Homewear retail organisation Ikea has reported a 6.9% mean gender pay gap for fixed hourly pay across 10,000 retail employees, and a 10.6% mean gender pay gap in favour of women across its 900 distribution employees.
The organisation has reported its gender pay gap data in line with the government’s gender pay gap reporting regulations and ahead of the private sector submission deadline of 4 April 2018.
The gender pay gap reporting regulations require organisations with 250 or more employees to publish the difference between both the mean and median hourly rate of pay for male and female full-time employees; the difference between both the mean bonus pay and median bonus pay for male and female employees; the proportions of male and female employees who were awarded bonus pay; and the proportions of male and female full-time employees in the lower, lower middle, upper middle and upper quartile pay bands.
Ikea’s median gender pay gap for fixed hourly pay is 6.1% for retail staff and 0.9% in favour of women for distribution employees.
Its mean gender pay gap for bonuses paid in the year to 5 April 2017 is 9.7% for retail employees, and the median gender pay gap for bonus payments is 16.4%. For distribution employees, the mean gender pay gap for bonuses is 20.5%, and the median gender pay gap for bonus payments is 1.2%, both in favour of women. Over this period, 51.7% of female retail employees received a bonus payment, compared to 17.8% of female distribution employees.
Less than half (44.9%) of employees in the highest pay quartile working in the retail division at Ikea are female, compared to 45.9% in the second quartile, 54.7% in the third quartile and 57.1% in the lowest pay quartile. In total, 50.7% of retail employees are female. Under a fifth (21.4%) of female employees working in Ikea’s distribution division are in the highest pay quartile, compared to 14.4% in the second quartile, 10.8% in the third quartile and 19.6% in the lowest pay quartile. More than one in 10 (16.6%) of distribution employees are female. More than half (52.5%) of Ikea’s total workforce are female, compared to 47.5% who are male.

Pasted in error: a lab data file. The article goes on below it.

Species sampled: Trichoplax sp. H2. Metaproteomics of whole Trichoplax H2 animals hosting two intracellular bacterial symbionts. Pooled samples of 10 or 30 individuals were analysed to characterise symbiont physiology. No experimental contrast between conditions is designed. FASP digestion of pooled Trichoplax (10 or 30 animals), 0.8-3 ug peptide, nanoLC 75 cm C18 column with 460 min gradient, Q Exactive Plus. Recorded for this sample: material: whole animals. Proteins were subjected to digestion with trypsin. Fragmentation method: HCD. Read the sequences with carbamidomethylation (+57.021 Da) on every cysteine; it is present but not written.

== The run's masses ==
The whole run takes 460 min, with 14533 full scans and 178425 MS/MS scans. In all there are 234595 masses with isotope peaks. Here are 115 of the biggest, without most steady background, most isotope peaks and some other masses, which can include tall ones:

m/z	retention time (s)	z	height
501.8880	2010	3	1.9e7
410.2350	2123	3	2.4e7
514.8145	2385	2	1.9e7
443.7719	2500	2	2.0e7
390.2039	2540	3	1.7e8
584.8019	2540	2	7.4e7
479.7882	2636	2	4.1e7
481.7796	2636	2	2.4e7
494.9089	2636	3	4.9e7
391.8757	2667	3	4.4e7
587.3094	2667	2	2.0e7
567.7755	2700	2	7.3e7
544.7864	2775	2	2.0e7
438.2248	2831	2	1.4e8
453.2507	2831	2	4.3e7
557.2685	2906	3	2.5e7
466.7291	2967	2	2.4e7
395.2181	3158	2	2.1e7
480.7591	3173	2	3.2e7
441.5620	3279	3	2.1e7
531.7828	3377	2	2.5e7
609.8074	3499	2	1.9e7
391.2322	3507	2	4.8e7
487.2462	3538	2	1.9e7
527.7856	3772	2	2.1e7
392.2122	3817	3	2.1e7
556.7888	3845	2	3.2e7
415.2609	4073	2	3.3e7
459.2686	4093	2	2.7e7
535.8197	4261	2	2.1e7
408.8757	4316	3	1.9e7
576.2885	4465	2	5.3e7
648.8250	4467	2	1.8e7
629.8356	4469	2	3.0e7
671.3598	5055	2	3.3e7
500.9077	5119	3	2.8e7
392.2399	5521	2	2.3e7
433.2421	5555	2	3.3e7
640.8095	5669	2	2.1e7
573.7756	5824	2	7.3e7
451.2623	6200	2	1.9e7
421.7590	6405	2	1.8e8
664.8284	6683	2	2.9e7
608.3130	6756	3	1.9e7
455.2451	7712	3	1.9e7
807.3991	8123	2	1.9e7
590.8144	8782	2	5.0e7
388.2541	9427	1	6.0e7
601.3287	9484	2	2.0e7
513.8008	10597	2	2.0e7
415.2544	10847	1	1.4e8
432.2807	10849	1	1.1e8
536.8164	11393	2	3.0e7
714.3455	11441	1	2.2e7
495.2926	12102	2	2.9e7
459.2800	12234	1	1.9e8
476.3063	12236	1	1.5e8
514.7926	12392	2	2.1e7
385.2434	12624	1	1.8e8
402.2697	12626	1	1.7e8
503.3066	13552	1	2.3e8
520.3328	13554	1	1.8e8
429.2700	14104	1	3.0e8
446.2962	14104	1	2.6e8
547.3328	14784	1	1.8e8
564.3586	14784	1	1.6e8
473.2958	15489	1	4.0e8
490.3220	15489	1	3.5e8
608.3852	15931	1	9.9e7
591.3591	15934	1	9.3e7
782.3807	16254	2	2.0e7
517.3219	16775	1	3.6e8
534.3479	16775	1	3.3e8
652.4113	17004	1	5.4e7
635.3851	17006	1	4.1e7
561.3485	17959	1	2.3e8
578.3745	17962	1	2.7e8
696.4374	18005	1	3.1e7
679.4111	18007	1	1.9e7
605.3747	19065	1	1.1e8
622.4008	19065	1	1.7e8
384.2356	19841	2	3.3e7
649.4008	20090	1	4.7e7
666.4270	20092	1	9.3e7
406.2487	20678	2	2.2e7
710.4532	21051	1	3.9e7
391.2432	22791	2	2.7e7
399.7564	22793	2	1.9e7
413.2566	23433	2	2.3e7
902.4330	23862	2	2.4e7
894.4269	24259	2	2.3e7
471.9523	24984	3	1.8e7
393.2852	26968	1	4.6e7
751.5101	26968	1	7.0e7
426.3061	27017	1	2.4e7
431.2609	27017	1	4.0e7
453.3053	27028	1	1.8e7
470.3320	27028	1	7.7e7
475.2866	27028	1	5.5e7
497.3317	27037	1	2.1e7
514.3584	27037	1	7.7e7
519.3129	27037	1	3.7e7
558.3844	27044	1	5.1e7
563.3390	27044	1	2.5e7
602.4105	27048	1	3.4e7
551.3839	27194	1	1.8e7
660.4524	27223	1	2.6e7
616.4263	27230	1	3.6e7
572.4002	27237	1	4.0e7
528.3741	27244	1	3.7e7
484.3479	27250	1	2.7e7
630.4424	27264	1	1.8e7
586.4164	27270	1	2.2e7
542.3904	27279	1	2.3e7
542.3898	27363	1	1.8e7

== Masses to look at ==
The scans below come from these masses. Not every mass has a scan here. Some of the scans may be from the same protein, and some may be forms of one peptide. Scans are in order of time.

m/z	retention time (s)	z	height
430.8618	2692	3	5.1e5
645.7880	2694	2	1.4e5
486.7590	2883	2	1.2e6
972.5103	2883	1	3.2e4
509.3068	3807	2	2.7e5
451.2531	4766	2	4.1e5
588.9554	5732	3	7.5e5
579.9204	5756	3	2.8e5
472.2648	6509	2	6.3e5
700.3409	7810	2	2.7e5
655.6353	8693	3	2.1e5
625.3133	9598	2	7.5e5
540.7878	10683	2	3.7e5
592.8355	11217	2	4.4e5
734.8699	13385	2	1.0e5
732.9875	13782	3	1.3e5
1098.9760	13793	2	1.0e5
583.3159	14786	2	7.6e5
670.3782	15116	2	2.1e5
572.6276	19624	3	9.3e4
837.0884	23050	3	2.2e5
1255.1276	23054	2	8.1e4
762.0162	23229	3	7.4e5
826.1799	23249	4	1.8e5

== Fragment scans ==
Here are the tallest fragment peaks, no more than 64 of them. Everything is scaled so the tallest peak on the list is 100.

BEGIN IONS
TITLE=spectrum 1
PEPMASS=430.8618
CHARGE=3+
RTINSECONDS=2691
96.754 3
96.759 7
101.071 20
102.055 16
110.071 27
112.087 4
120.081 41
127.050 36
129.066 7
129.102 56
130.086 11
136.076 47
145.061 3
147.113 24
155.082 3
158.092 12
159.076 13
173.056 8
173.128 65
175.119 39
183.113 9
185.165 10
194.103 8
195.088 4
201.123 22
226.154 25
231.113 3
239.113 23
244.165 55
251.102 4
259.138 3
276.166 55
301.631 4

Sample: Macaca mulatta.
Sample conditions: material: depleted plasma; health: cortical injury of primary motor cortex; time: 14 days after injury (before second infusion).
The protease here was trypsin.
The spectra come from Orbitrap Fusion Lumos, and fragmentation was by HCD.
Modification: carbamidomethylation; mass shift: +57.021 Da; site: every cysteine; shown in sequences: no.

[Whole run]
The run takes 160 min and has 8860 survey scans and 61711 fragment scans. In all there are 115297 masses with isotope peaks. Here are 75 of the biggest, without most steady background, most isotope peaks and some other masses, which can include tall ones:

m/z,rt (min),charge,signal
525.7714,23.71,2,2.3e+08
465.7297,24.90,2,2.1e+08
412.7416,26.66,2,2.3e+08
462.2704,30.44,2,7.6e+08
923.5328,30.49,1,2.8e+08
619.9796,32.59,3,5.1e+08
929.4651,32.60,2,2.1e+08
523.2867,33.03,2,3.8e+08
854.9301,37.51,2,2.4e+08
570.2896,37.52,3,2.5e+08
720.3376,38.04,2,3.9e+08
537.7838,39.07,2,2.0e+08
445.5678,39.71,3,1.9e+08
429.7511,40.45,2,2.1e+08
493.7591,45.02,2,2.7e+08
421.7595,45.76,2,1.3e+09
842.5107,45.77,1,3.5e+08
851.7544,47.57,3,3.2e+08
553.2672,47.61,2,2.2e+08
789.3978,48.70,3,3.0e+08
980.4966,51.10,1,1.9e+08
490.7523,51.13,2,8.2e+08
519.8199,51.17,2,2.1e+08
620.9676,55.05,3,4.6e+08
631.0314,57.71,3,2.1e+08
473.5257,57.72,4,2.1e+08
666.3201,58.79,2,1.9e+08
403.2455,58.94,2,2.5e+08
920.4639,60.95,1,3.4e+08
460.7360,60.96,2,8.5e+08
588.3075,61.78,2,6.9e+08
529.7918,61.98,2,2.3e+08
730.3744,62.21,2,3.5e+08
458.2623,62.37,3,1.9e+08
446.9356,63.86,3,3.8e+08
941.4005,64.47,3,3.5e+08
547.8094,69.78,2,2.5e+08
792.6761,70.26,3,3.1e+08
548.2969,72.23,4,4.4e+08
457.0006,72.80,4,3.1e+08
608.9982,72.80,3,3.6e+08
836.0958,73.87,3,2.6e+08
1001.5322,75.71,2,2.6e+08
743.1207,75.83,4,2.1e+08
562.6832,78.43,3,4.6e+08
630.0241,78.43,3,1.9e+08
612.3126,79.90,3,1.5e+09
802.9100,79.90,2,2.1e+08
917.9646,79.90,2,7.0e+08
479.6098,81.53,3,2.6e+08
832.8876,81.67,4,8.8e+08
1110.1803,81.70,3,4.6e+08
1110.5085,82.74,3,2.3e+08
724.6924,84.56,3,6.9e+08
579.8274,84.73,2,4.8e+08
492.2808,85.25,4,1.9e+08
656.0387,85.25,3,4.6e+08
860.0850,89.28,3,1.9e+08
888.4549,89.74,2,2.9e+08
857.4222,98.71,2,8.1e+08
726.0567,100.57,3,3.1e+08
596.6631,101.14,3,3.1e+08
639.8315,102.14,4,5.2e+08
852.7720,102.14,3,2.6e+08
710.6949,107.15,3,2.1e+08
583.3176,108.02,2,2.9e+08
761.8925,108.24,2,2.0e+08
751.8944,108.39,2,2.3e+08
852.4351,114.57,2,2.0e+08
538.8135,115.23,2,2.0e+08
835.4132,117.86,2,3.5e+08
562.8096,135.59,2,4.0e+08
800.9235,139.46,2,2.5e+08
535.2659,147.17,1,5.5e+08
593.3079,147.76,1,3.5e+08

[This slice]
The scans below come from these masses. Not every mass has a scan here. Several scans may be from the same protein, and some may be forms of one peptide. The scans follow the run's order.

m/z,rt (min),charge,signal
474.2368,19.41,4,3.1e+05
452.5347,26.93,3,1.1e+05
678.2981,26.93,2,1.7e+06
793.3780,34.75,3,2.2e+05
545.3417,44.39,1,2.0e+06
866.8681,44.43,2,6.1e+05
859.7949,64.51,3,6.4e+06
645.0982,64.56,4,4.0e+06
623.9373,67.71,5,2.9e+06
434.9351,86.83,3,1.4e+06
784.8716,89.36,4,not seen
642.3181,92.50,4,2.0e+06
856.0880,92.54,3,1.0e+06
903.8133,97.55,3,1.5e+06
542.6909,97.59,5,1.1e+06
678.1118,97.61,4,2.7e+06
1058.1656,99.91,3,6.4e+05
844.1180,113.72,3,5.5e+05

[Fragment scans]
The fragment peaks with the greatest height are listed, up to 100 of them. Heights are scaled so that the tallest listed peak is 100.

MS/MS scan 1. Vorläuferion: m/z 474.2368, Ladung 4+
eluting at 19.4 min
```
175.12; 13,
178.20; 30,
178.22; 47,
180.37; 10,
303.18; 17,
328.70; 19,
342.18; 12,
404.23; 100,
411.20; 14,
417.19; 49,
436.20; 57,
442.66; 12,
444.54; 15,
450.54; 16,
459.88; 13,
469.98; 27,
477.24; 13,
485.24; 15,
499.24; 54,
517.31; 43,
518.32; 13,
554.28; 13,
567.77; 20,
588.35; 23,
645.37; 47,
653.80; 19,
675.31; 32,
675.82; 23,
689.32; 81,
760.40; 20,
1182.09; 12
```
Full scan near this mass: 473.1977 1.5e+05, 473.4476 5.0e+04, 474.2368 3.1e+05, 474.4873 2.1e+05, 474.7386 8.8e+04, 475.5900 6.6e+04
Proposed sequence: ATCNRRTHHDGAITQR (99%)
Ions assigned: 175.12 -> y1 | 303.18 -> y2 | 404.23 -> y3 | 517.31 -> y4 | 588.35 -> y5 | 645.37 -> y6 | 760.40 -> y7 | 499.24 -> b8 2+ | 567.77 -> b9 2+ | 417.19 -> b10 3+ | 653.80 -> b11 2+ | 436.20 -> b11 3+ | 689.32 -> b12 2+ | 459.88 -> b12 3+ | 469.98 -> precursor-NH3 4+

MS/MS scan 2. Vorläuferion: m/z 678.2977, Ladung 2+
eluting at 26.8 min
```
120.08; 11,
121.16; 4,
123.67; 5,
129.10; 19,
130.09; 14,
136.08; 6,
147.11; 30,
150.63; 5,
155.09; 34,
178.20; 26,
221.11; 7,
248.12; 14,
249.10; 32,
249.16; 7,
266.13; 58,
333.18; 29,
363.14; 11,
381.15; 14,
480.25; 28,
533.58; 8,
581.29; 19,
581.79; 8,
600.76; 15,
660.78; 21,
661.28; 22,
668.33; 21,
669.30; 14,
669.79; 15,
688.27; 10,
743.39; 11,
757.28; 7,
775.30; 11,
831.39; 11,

Ikea attributes its gender pay gap in its retail section to the fact that more male employees than female employees are occupied at store management level and in senior country management positions. In addition, a higher proportion of female employees work on a part-time basis. The gender pay gap for Ikea’s distribution division is in favour of women; the organisation believes this is because most of the women employed in this section are holding managerial roles, which tend to be higher paid and are more likely to be full-time.
To address its gender pay gap, Ikea has 50:50 gender split targets, operates a One Ikea bonus scheme that recognises all employees, commits to paying all staff the voluntary living wage and provides an enhanced maternity leave offering. This includes paying 100% of employees’ average weekly earnings for the first six weeks of leave for staff with more than 26 weeks’ service, with employees who have been at the organisation for at least two years also receiving an additional 12 weeks of leave at 50% of pay. Furthermore, returning new mothers are able to work half their hours for full pay for the first three months back at work after maternity leave.
Ikea offers a learning and development process, which includes a talent week, has implemented inclusive policies and supports flexible working, provides mandatory inclusion and unconscious bias e-learning and training and anchors diversity and inclusion in its recruitment approaches. Ikea additionally plans to develop a women’s network in order to facilitate networking, support and mentoring opportunities. The organisation’s senior leadership are also involved in an external women’s empowerment network.
Carin Hammer Blakebrough (pictured), country HR manager, UK and Ireland at Ikea, said: “We welcome the gender pay gap regulation as it leads to greater transparency and encourages action from businesses across the UK to reduce the gap. While we recognise that our results are smaller than the UK average for retail and reversed for distribution, this exercise has helped us to identify where we should focus our efforts. We want to eliminate the gender pay gap and continue to nurture an environment where each [employee] has an opportunity to strive.
“We have a global 50:50 gender split target and we’re proud to have already achieved this across our entire UK organisation. Since the data for our report was collected, we’ve hired more women to our country management team bringing the total to seven women and five men. Diversity and inclusion is embedded into Ikea’s vision and values. We know a more diverse workforce leads to better innovation and creativity, which is why it is integrated into all our business plans and seen as a big driver of performance and growth.
“We are going all in for gender equality and our commitment to close the gender pay gap is just one part of the holistic approach taken across the Ikea Group to strive for excellent conditions for [employees], no matter their identity or background. We always listen to feedback from [employees] and will constantly seek new ways to achieve and maintain gender equality.”